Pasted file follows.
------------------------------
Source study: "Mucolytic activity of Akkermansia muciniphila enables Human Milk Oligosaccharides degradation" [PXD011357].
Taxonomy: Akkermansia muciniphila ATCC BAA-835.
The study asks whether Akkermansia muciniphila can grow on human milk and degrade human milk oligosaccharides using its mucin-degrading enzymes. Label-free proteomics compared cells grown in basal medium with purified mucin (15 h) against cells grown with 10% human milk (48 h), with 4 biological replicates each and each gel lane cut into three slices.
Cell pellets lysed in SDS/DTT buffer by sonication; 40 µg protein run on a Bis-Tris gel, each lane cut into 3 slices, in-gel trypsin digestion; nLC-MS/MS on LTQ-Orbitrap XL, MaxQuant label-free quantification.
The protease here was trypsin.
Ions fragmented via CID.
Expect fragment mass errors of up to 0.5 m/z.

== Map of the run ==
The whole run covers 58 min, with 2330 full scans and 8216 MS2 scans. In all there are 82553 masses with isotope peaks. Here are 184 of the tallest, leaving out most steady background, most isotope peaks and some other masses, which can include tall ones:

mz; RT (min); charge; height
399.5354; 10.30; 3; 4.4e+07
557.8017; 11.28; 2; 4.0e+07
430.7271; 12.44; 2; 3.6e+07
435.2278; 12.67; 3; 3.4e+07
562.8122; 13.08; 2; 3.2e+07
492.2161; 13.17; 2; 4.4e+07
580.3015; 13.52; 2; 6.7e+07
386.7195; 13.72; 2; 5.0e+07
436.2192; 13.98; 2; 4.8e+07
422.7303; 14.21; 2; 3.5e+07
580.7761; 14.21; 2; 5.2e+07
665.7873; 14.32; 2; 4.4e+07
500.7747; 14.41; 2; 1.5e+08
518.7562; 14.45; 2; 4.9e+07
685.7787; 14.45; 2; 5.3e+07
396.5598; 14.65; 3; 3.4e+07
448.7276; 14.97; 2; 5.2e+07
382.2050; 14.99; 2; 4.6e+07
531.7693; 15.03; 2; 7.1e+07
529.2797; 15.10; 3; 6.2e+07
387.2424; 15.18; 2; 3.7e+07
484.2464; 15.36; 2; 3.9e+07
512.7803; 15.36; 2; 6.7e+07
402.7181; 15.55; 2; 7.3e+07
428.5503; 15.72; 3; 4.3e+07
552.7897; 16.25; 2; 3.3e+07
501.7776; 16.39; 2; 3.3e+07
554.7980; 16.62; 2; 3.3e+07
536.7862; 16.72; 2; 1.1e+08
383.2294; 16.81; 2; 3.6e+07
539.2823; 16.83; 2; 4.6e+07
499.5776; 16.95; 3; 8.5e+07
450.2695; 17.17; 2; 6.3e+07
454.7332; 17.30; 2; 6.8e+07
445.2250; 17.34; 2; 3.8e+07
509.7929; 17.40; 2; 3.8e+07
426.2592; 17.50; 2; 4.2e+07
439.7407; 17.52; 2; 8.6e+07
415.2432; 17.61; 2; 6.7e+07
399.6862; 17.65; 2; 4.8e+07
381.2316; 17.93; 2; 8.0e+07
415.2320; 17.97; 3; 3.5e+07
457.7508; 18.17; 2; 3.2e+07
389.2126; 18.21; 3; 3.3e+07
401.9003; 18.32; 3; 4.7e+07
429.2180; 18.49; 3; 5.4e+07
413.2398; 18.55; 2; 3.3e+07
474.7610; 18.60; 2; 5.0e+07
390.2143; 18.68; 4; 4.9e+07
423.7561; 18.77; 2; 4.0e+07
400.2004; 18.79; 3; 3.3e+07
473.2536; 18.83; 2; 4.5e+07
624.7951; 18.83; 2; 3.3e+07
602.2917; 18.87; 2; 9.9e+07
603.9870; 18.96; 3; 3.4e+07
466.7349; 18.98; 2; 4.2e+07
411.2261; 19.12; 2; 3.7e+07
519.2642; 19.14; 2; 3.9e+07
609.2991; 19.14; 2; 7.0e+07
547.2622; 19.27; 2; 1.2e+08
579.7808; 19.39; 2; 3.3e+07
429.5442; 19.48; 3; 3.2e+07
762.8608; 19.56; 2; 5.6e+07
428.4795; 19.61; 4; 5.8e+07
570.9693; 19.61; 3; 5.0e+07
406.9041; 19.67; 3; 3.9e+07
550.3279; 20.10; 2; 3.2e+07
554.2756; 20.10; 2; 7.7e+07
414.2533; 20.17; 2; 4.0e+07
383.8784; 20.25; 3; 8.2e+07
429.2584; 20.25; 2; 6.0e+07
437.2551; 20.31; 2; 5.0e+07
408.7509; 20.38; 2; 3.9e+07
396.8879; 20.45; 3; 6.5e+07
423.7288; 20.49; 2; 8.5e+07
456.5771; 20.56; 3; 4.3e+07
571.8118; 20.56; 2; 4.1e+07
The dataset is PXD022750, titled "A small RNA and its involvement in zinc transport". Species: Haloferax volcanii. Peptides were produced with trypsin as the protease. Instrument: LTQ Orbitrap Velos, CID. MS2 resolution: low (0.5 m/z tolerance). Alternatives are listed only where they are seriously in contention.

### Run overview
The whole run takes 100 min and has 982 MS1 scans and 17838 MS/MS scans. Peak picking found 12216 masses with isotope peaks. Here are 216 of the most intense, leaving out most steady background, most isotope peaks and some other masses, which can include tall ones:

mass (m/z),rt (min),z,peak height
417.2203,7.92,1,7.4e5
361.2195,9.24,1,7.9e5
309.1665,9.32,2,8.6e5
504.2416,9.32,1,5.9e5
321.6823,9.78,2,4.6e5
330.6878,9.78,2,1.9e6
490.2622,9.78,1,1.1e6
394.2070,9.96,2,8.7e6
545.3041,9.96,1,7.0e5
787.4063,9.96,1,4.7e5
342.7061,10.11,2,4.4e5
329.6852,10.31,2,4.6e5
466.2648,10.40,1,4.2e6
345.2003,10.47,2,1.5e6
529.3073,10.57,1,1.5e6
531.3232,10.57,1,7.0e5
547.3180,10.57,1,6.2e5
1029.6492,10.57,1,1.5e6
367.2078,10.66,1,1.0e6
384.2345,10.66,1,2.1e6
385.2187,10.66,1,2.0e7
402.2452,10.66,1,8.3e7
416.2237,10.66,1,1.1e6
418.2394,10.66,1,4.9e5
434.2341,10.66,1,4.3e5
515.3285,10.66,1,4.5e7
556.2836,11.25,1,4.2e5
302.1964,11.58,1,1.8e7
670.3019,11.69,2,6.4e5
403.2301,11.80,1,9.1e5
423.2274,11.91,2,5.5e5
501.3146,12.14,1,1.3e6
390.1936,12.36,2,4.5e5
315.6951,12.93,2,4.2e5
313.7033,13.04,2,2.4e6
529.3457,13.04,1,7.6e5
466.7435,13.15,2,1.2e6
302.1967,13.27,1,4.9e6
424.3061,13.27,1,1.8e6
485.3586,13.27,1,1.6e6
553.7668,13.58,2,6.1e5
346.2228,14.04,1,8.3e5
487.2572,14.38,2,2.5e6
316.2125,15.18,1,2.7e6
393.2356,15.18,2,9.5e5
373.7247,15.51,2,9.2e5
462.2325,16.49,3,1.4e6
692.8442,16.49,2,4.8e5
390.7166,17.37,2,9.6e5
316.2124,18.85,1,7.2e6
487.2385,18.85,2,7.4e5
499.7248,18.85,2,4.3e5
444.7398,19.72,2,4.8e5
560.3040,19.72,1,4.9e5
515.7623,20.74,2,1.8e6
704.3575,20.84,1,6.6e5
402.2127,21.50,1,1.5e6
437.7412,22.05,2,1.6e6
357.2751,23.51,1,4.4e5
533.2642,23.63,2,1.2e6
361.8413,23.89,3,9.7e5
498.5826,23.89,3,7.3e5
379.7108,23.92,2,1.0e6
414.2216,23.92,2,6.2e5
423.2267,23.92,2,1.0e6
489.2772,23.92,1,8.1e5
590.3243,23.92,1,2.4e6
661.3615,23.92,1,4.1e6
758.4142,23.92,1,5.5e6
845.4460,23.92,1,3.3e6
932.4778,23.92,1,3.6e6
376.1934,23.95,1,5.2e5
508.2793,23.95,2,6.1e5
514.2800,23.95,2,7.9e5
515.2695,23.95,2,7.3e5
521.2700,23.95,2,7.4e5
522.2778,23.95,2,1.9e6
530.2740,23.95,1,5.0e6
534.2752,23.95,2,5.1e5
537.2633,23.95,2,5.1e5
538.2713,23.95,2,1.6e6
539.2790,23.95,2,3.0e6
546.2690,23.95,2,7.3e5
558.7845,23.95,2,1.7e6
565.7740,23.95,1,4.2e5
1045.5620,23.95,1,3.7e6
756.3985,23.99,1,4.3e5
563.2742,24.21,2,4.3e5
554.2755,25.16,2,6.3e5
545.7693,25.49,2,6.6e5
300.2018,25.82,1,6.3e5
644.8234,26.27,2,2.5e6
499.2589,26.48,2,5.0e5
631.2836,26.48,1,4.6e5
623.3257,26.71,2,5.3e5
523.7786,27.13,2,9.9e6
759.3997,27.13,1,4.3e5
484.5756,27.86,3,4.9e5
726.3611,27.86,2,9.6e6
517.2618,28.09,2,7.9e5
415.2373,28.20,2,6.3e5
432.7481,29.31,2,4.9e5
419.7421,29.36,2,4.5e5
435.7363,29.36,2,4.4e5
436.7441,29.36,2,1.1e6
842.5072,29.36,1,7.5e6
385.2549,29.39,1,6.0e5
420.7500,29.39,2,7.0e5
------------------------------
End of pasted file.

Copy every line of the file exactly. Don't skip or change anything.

Source study: "Mucolytic activity of Akkermansia muciniphila enables Human Milk Oligosaccharides degradation" [PXD011357].
Taxonomy: Akkermansia muciniphila ATCC BAA-835.
The study asks whether Akkermansia muciniphila can grow on human milk and degrade human milk oligosaccharides using its mucin-degrading enzymes. Label-free proteomics compared cells grown in basal medium with purified mucin (15 h) against cells grown with 10% human milk (48 h), with 4 biological replicates each and each gel lane cut into three slices.
Cell pellets lysed in SDS/DTT buffer by sonication; 40 µg protein run on a Bis-Tris gel, each lane cut into 3 slices, in-gel trypsin digestion; nLC-MS/MS on LTQ-Orbitrap XL, MaxQuant label-free quantification.
The protease here was trypsin.
Ions fragmented via CID.
Expect fragment mass errors of up to 0.5 m/z.

== Map of the run ==
The whole run covers 58 min, with 2330 full scans and 8216 MS2 scans. In all there are 82553 masses with isotope peaks. Here are 184 of the tallest, leaving out most steady background, most isotope peaks and some other masses, which can include tall ones:

mz; RT (min); charge; height
399.5354; 10.30; 3; 4.4e+07
557.8017; 11.28; 2; 4.0e+07
430.7271; 12.44; 2; 3.6e+07
435.2278; 12.67; 3; 3.4e+07
562.8122; 13.08; 2; 3.2e+07
492.2161; 13.17; 2; 4.4e+07
580.3015; 13.52; 2; 6.7e+07
386.7195; 13.72; 2; 5.0e+07
436.2192; 13.98; 2; 4.8e+07
422.7303; 14.21; 2; 3.5e+07
580.7761; 14.21; 2; 5.2e+07
665.7873; 14.32; 2; 4.4e+07
500.7747; 14.41; 2; 1.5e+08
518.7562; 14.45; 2; 4.9e+07
685.7787; 14.45; 2; 5.3e+07
396.5598; 14.65; 3; 3.4e+07
448.7276; 14.97; 2; 5.2e+07
382.2050; 14.99; 2; 4.6e+07
531.7693; 15.03; 2; 7.1e+07
529.2797; 15.10; 3; 6.2e+07
387.2424; 15.18; 2; 3.7e+07
484.2464; 15.36; 2; 3.9e+07
512.7803; 15.36; 2; 6.7e+07
402.7181; 15.55; 2; 7.3e+07
428.5503; 15.72; 3; 4.3e+07
552.7897; 16.25; 2; 3.3e+07
501.7776; 16.39; 2; 3.3e+07
554.7980; 16.62; 2; 3.3e+07
536.7862; 16.72; 2; 1.1e+08
383.2294; 16.81; 2; 3.6e+07
539.2823; 16.83; 2; 4.6e+07
499.5776; 16.95; 3; 8.5e+07
450.2695; 17.17; 2; 6.3e+07
454.7332; 17.30; 2; 6.8e+07
445.2250; 17.34; 2; 3.8e+07
509.7929; 17.40; 2; 3.8e+07
426.2592; 17.50; 2; 4.2e+07
439.7407; 17.52; 2; 8.6e+07
415.2432; 17.61; 2; 6.7e+07
399.6862; 17.65; 2; 4.8e+07
381.2316; 17.93; 2; 8.0e+07
415.2320; 17.97; 3; 3.5e+07
457.7508; 18.17; 2; 3.2e+07
389.2126; 18.21; 3; 3.3e+07
401.9003; 18.32; 3; 4.7e+07
429.2180; 18.49; 3; 5.4e+07
413.2398; 18.55; 2; 3.3e+07
474.7610; 18.60; 2; 5.0e+07
390.2143; 18.68; 4; 4.9e+07
423.7561; 18.77; 2; 4.0e+07
400.2004; 18.79; 3; 3.3e+07
473.2536; 18.83; 2; 4.5e+07
624.7951; 18.83; 2; 3.3e+07
602.2917; 18.87; 2; 9.9e+07
603.9870; 18.96; 3; 3.4e+07
466.7349; 18.98; 2; 4.2e+07
411.2261; 19.12; 2; 3.7e+07
519.2642; 19.14; 2; 3.9e+07
609.2991; 19.14; 2; 7.0e+07
547.2622; 19.27; 2; 1.2e+08
579.7808; 19.39; 2; 3.3e+07
429.5442; 19.48; 3; 3.2e+07
762.8608; 19.56; 2; 5.6e+07
428.4795; 19.61; 4; 5.8e+07
570.9693; 19.61; 3; 5.0e+07
406.9041; 19.67; 3; 3.9e+07
550.3279; 20.10; 2; 3.2e+07
554.2756; 20.10; 2; 7.7e+07
414.2533; 20.17; 2; 4.0e+07
383.8784; 20.25; 3; 8.2e+07
429.2584; 20.25; 2; 6.0e+07
437.2551; 20.31; 2; 5.0e+07
408.7509; 20.38; 2; 3.9e+07
396.8879; 20.45; 3; 6.5e+07
423.7288; 20.49; 2; 8.5e+07
456.5771; 20.56; 3; 4.3e+07
571.8118; 20.56; 2; 4.1e+07
The dataset is PXD022750, titled "A small RNA and its involvement in zinc transport". Species: Haloferax volcanii. Peptides were produced with trypsin as the protease. Instrument: LTQ Orbitrap Velos, CID. MS2 resolution: low (0.5 m/z tolerance). Alternatives are listed only where they are seriously in contention.

### Run overview
The whole run takes 100 min and has 982 MS1 scans and 17838 MS/MS scans. Peak picking found 12216 masses with isotope peaks. Here are 216 of the most intense, leaving out most steady background, most isotope peaks and some other masses, which can include tall ones:

mass (m/z),rt (min),z,peak height
417.2203,7.92,1,7.4e5
361.2195,9.24,1,7.9e5
309.1665,9.32,2,8.6e5
504.2416,9.32,1,5.9e5
321.6823,9.78,2,4.6e5
330.6878,9.78,2,1.9e6
490.2622,9.78,1,1.1e6
394.2070,9.96,2,8.7e6
545.3041,9.96,1,7.0e5
787.4063,9.96,1,4.7e5
342.7061,10.11,2,4.4e5
329.6852,10.31,2,4.6e5
466.2648,10.40,1,4.2e6
345.2003,10.47,2,1.5e6
529.3073,10.57,1,1.5e6
531.3232,10.57,1,7.0e5
547.3180,10.57,1,6.2e5
1029.6492,10.57,1,1.5e6
367.2078,10.66,1,1.0e6
384.2345,10.66,1,2.1e6
385.2187,10.66,1,2.0e7
402.2452,10.66,1,8.3e7
416.2237,10.66,1,1.1e6
418.2394,10.66,1,4.9e5
434.2341,10.66,1,4.3e5
515.3285,10.66,1,4.5e7
556.2836,11.25,1,4.2e5
302.1964,11.58,1,1.8e7
670.3019,11.69,2,6.4e5
403.2301,11.80,1,9.1e5
423.2274,11.91,2,5.5e5
501.3146,12.14,1,1.3e6
390.1936,12.36,2,4.5e5
315.6951,12.93,2,4.2e5
313.7033,13.04,2,2.4e6
529.3457,13.04,1,7.6e5
466.7435,13.15,2,1.2e6
302.1967,13.27,1,4.9e6
424.3061,13.27,1,1.8e6
485.3586,13.27,1,1.6e6
553.7668,13.58,2,6.1e5
346.2228,14.04,1,8.3e5
487.2572,14.38,2,2.5e6
316.2125,15.18,1,2.7e6
393.2356,15.18,2,9.5e5
373.7247,15.51,2,9.2e5
462.2325,16.49,3,1.4e6
692.8442,16.49,2,4.8e5
390.7166,17.37,2,9.6e5
316.2124,18.85,1,7.2e6
487.2385,18.85,2,7.4e5
499.7248,18.85,2,4.3e5
444.7398,19.72,2,4.8e5
560.3040,19.72,1,4.9e5
515.7623,20.74,2,1.8e6
704.3575,20.84,1,6.6e5
402.2127,21.50,1,1.5e6
437.7412,22.05,2,1.6e6
357.2751,23.51,1,4.4e5
533.2642,23.63,2,1.2e6
361.8413,23.89,3,9.7e5
498.5826,23.89,3,7.3e5
379.7108,23.92,2,1.0e6
414.2216,23.92,2,6.2e5
423.2267,23.92,2,1.0e6
489.2772,23.92,1,8.1e5
590.3243,23.92,1,2.4e6
661.3615,23.92,1,4.1e6
758.4142,23.92,1,5.5e6
845.4460,23.92,1,3.3e6
932.4778,23.92,1,3.6e6
376.1934,23.95,1,5.2e5
508.2793,23.95,2,6.1e5
514.2800,23.95,2,7.9e5
515.2695,23.95,2,7.3e5
521.2700,23.95,2,7.4e5
522.2778,23.95,2,1.9e6
530.2740,23.95,1,5.0e6
534.2752,23.95,2,5.1e5
537.2633,23.95,2,5.1e5
538.2713,23.95,2,1.6e6
539.2790,23.95,2,3.0e6
546.2690,23.95,2,7.3e5
558.7845,23.95,2,1.7e6
565.7740,23.95,1,4.2e5
1045.5620,23.95,1,3.7e6
756.3985,23.99,1,4.3e5
563.2742,24.21,2,4.3e5
554.2755,25.16,2,6.3e5
545.7693,25.49,2,6.6e5
300.2018,25.82,1,6.3e5
644.8234,26.27,2,2.5e6
499.2589,26.48,2,5.0e5
631.2836,26.48,1,4.6e5
623.3257,26.71,2,5.3e5
523.7786,27.13,2,9.9e6
759.3997,27.13,1,4.3e5
484.5756,27.86,3,4.9e5
726.3611,27.86,2,9.6e6
517.2618,28.09,2,7.9e5
415.2373,28.20,2,6.3e5
432.7481,29.31,2,4.9e5
419.7421,29.36,2,4.5e5
435.7363,29.36,2,4.4e5
436.7441,29.36,2,1.1e6
842.5072,29.36,1,7.5e6
385.2549,29.39,1,6.0e5
420.7500,29.39,2,7.0e5